Nish Parikh, the co-founder and CEO of Rangam Consultants and the chief innovation officer of SourceAbled, has learned three universal truths in his more than two-decade effort to create job opportunities and placements for those on the autism spectrum:
- Everyone knows someone on the spectrum;
- Employers want to help those on the spectrum;
- Very few companies or executives know how to do it.
That’s where SourceAbled and Rangam come in, Parikh said.
“Our mission is to promote employment for everyone, including people on the autism spectrum and those with other visible or invisible disabilities,” he said. “Rangam is a staffing company that has been developing innovative workforce solutions through partnerships with organizations.
“In last five years, we’ve been focusing on meaningful employment for people on the spectrum. Our goal is to tap into existing opportunities. There are 4-5 million hirings every year in the U.S. People on the spectrum are not able to tap into those jobs.”
Parikh is out to change that.
“As a workforce solution company, we are truly influencing companies to create autism hiring programs,” he said. “We are helping them seamlessly integrate this with their existing hiring practices. We are helping them optimize those processes so they can accommodate persons on the spectrum.”
The good news: More companies — many of which are Fortune 500 global companies —are coming to SourceAbled for help, Parikh said.
And interest always spikes in April, during Autism Awareness Month, Parikh said.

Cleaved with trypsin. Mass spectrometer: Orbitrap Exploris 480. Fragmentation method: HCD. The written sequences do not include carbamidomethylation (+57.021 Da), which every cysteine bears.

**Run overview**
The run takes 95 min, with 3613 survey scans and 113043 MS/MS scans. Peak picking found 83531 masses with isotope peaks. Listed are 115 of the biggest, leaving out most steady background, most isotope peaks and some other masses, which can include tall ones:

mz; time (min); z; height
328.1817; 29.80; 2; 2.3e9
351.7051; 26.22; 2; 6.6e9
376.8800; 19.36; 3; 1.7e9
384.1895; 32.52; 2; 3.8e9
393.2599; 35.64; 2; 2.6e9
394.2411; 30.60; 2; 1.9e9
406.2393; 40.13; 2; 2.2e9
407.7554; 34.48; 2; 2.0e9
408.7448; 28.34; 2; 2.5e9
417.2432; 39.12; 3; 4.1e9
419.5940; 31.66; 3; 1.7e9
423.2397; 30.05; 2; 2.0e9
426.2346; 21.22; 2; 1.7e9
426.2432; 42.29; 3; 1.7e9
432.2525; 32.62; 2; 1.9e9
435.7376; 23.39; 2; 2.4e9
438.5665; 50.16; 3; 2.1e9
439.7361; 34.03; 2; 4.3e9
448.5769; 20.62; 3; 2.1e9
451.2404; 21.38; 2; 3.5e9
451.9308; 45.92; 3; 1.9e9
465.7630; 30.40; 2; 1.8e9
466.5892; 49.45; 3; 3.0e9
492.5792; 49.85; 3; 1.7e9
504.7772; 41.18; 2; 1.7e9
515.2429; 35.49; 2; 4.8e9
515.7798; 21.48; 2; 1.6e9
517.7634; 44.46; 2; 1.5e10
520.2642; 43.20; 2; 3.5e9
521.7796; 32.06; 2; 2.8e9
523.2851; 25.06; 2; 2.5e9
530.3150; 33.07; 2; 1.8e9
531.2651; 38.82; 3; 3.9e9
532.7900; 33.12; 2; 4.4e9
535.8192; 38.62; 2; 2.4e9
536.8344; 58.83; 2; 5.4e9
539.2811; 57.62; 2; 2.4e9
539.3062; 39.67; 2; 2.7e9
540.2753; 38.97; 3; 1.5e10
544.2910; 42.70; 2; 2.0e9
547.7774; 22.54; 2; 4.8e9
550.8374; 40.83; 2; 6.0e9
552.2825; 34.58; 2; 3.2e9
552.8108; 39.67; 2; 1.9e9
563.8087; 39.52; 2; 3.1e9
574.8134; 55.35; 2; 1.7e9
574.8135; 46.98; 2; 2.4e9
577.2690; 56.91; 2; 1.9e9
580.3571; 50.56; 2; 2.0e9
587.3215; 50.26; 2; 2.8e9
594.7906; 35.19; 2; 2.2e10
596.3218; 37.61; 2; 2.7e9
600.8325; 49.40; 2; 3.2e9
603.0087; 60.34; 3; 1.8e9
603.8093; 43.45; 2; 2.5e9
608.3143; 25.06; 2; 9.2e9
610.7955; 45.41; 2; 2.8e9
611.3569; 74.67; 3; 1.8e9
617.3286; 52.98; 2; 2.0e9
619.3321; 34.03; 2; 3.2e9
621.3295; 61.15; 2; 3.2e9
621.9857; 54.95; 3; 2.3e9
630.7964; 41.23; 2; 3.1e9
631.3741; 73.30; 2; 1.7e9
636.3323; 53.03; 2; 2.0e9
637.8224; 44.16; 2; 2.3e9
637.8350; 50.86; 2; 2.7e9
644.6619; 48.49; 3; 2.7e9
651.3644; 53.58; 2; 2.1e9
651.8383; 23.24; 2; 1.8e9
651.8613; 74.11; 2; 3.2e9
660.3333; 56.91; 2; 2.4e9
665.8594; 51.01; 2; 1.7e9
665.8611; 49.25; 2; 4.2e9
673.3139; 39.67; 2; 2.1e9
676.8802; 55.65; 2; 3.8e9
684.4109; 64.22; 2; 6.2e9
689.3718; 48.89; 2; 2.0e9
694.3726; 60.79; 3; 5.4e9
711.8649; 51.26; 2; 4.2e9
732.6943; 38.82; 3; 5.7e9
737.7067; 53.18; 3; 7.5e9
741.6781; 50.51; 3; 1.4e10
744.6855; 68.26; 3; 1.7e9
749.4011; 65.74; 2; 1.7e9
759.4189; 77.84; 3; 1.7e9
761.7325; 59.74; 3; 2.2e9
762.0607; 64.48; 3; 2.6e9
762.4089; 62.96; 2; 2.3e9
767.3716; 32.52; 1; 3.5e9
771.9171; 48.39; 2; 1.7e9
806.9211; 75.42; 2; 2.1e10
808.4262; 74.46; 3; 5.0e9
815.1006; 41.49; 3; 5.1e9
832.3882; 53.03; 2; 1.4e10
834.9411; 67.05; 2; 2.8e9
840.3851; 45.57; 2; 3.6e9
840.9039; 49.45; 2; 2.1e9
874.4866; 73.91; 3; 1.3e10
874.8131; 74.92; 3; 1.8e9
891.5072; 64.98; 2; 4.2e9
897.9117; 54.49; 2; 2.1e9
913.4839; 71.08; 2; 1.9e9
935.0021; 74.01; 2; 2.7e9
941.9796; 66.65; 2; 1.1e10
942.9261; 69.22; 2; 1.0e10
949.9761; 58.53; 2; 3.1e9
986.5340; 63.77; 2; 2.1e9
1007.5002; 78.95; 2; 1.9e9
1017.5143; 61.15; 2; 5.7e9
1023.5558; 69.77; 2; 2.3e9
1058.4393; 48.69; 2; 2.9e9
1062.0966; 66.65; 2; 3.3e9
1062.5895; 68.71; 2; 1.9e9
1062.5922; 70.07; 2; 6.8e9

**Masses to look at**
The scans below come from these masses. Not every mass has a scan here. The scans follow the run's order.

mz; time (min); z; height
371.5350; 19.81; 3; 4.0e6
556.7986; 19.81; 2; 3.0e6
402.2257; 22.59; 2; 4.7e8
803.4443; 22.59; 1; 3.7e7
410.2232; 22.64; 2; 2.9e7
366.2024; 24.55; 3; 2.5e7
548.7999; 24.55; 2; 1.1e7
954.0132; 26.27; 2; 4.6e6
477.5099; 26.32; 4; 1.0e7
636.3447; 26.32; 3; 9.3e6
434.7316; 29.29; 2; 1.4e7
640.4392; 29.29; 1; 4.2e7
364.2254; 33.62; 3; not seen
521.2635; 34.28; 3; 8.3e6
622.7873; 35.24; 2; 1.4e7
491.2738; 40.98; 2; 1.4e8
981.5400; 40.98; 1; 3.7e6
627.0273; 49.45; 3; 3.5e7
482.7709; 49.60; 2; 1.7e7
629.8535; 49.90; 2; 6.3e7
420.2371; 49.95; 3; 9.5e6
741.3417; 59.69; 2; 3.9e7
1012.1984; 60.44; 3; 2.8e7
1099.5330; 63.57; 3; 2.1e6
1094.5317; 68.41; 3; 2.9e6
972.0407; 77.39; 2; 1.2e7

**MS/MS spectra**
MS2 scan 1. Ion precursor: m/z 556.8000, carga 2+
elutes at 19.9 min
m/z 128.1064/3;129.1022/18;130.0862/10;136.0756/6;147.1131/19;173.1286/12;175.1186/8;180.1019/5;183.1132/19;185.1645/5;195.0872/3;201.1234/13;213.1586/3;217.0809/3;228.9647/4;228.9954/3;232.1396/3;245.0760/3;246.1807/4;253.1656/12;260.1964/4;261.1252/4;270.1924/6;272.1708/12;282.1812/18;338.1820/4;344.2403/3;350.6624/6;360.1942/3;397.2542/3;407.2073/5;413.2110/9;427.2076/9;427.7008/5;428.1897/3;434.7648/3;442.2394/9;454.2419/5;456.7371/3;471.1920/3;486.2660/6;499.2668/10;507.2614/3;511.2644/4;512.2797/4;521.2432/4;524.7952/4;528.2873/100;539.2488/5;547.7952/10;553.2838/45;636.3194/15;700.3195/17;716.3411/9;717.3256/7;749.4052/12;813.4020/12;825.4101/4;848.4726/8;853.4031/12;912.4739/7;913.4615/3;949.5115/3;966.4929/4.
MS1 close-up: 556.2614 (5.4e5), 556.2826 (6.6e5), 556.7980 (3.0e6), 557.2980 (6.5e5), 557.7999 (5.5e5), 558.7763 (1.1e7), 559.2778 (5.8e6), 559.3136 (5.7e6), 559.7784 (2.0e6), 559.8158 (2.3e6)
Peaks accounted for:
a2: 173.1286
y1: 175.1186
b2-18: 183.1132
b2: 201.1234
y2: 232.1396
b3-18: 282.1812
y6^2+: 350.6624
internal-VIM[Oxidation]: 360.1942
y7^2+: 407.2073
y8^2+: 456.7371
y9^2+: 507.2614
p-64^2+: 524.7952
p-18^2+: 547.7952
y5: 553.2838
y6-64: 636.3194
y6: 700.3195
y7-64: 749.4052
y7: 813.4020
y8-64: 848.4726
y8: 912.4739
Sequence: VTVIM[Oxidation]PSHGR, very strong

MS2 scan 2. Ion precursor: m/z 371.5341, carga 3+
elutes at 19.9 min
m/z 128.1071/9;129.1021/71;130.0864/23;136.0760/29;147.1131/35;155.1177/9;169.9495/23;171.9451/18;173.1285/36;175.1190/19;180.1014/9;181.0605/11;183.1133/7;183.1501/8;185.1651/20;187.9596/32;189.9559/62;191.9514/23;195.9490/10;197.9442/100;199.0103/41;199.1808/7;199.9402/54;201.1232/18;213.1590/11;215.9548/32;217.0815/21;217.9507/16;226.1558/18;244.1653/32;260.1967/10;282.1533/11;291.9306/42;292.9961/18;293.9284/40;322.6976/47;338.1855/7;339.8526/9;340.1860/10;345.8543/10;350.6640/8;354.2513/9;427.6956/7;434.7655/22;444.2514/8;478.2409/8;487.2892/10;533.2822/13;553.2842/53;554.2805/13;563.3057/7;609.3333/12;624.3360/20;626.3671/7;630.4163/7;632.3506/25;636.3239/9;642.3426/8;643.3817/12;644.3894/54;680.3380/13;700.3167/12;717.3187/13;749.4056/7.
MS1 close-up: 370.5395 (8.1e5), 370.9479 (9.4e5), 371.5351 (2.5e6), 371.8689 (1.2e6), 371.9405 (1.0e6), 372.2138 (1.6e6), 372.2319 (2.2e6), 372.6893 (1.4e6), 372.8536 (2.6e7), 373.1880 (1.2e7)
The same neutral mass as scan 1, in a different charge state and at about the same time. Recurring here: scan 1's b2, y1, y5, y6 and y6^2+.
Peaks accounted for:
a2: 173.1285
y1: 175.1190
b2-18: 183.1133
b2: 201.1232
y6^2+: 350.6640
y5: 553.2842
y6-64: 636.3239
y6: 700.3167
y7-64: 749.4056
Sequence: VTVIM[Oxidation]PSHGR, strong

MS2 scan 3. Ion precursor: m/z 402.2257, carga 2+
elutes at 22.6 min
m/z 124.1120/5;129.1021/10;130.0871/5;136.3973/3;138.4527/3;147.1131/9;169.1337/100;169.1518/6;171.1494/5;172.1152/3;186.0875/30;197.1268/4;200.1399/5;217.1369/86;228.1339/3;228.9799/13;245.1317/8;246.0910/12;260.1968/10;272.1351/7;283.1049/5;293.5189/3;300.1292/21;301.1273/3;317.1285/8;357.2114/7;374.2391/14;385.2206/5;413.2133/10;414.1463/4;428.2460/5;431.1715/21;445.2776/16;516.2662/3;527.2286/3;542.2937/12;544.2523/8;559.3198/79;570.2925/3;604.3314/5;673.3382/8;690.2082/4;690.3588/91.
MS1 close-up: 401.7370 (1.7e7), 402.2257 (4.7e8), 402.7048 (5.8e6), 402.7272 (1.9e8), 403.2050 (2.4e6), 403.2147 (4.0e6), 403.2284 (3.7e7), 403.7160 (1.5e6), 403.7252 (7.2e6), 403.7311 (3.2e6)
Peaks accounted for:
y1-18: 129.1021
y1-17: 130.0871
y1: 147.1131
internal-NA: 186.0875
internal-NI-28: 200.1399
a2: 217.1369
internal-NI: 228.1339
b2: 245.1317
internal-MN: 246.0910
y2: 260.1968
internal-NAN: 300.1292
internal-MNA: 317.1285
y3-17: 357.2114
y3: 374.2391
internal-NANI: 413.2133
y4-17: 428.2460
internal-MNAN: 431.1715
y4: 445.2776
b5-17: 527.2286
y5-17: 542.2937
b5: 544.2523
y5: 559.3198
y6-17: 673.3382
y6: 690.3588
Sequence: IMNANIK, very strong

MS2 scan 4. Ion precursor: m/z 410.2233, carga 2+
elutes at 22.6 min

“We have 2-3 times more interest,” he said.
SourceAbled is hoping to build on that with two LinkedIn presentation this week that will detail company experiences.
- At 3 p.m. Thursday, there will be a discussion with officials from JPMorgan Chase;
- At 11 a.m. Friday, there will be a discussion with leaders from Merck and Accenture.
Of course, Autism Awareness Month ends this week. The challenge for Parikh and SourceAbled is to keep the momentum going all year long.
Parikh recently spoke with ROI-NJ about various hiring programs. Here’s a look at the conversation, edited for space and clarity.
ROI-NJ: The interest in companies to ensure that their diverse workforce includes ASD workers has grown in recent years. Talk about the growth — and why you think it’s happening.
Nish Parikh: One of the things which we have seen the last few years is that C-suite level executives are taking an interest in sponsoring some of these programs, which is leading to companies really building scalable and sustainable autism hiring programs. These are executives from Fortune 100 and Fortune 500 companies, so that’s a big change.
We’ve found that, when senior leadership takes the initiative, things start moving rapidly. Conversation with the leadership is the key to moving the needle.
ROI: A willingness to have a program and having a program that is beneficial to both employers and employees are two different things. What have you been doing to ensure these programs lead to meaningful employment?
NP: It’s a lot of things. In the past few years — in partnership with Rutgers, UCLA, Stanford and others — we are doing various research projects to help to build the framework, so that we can build scalable and sustainable employment models for people on the spectrum.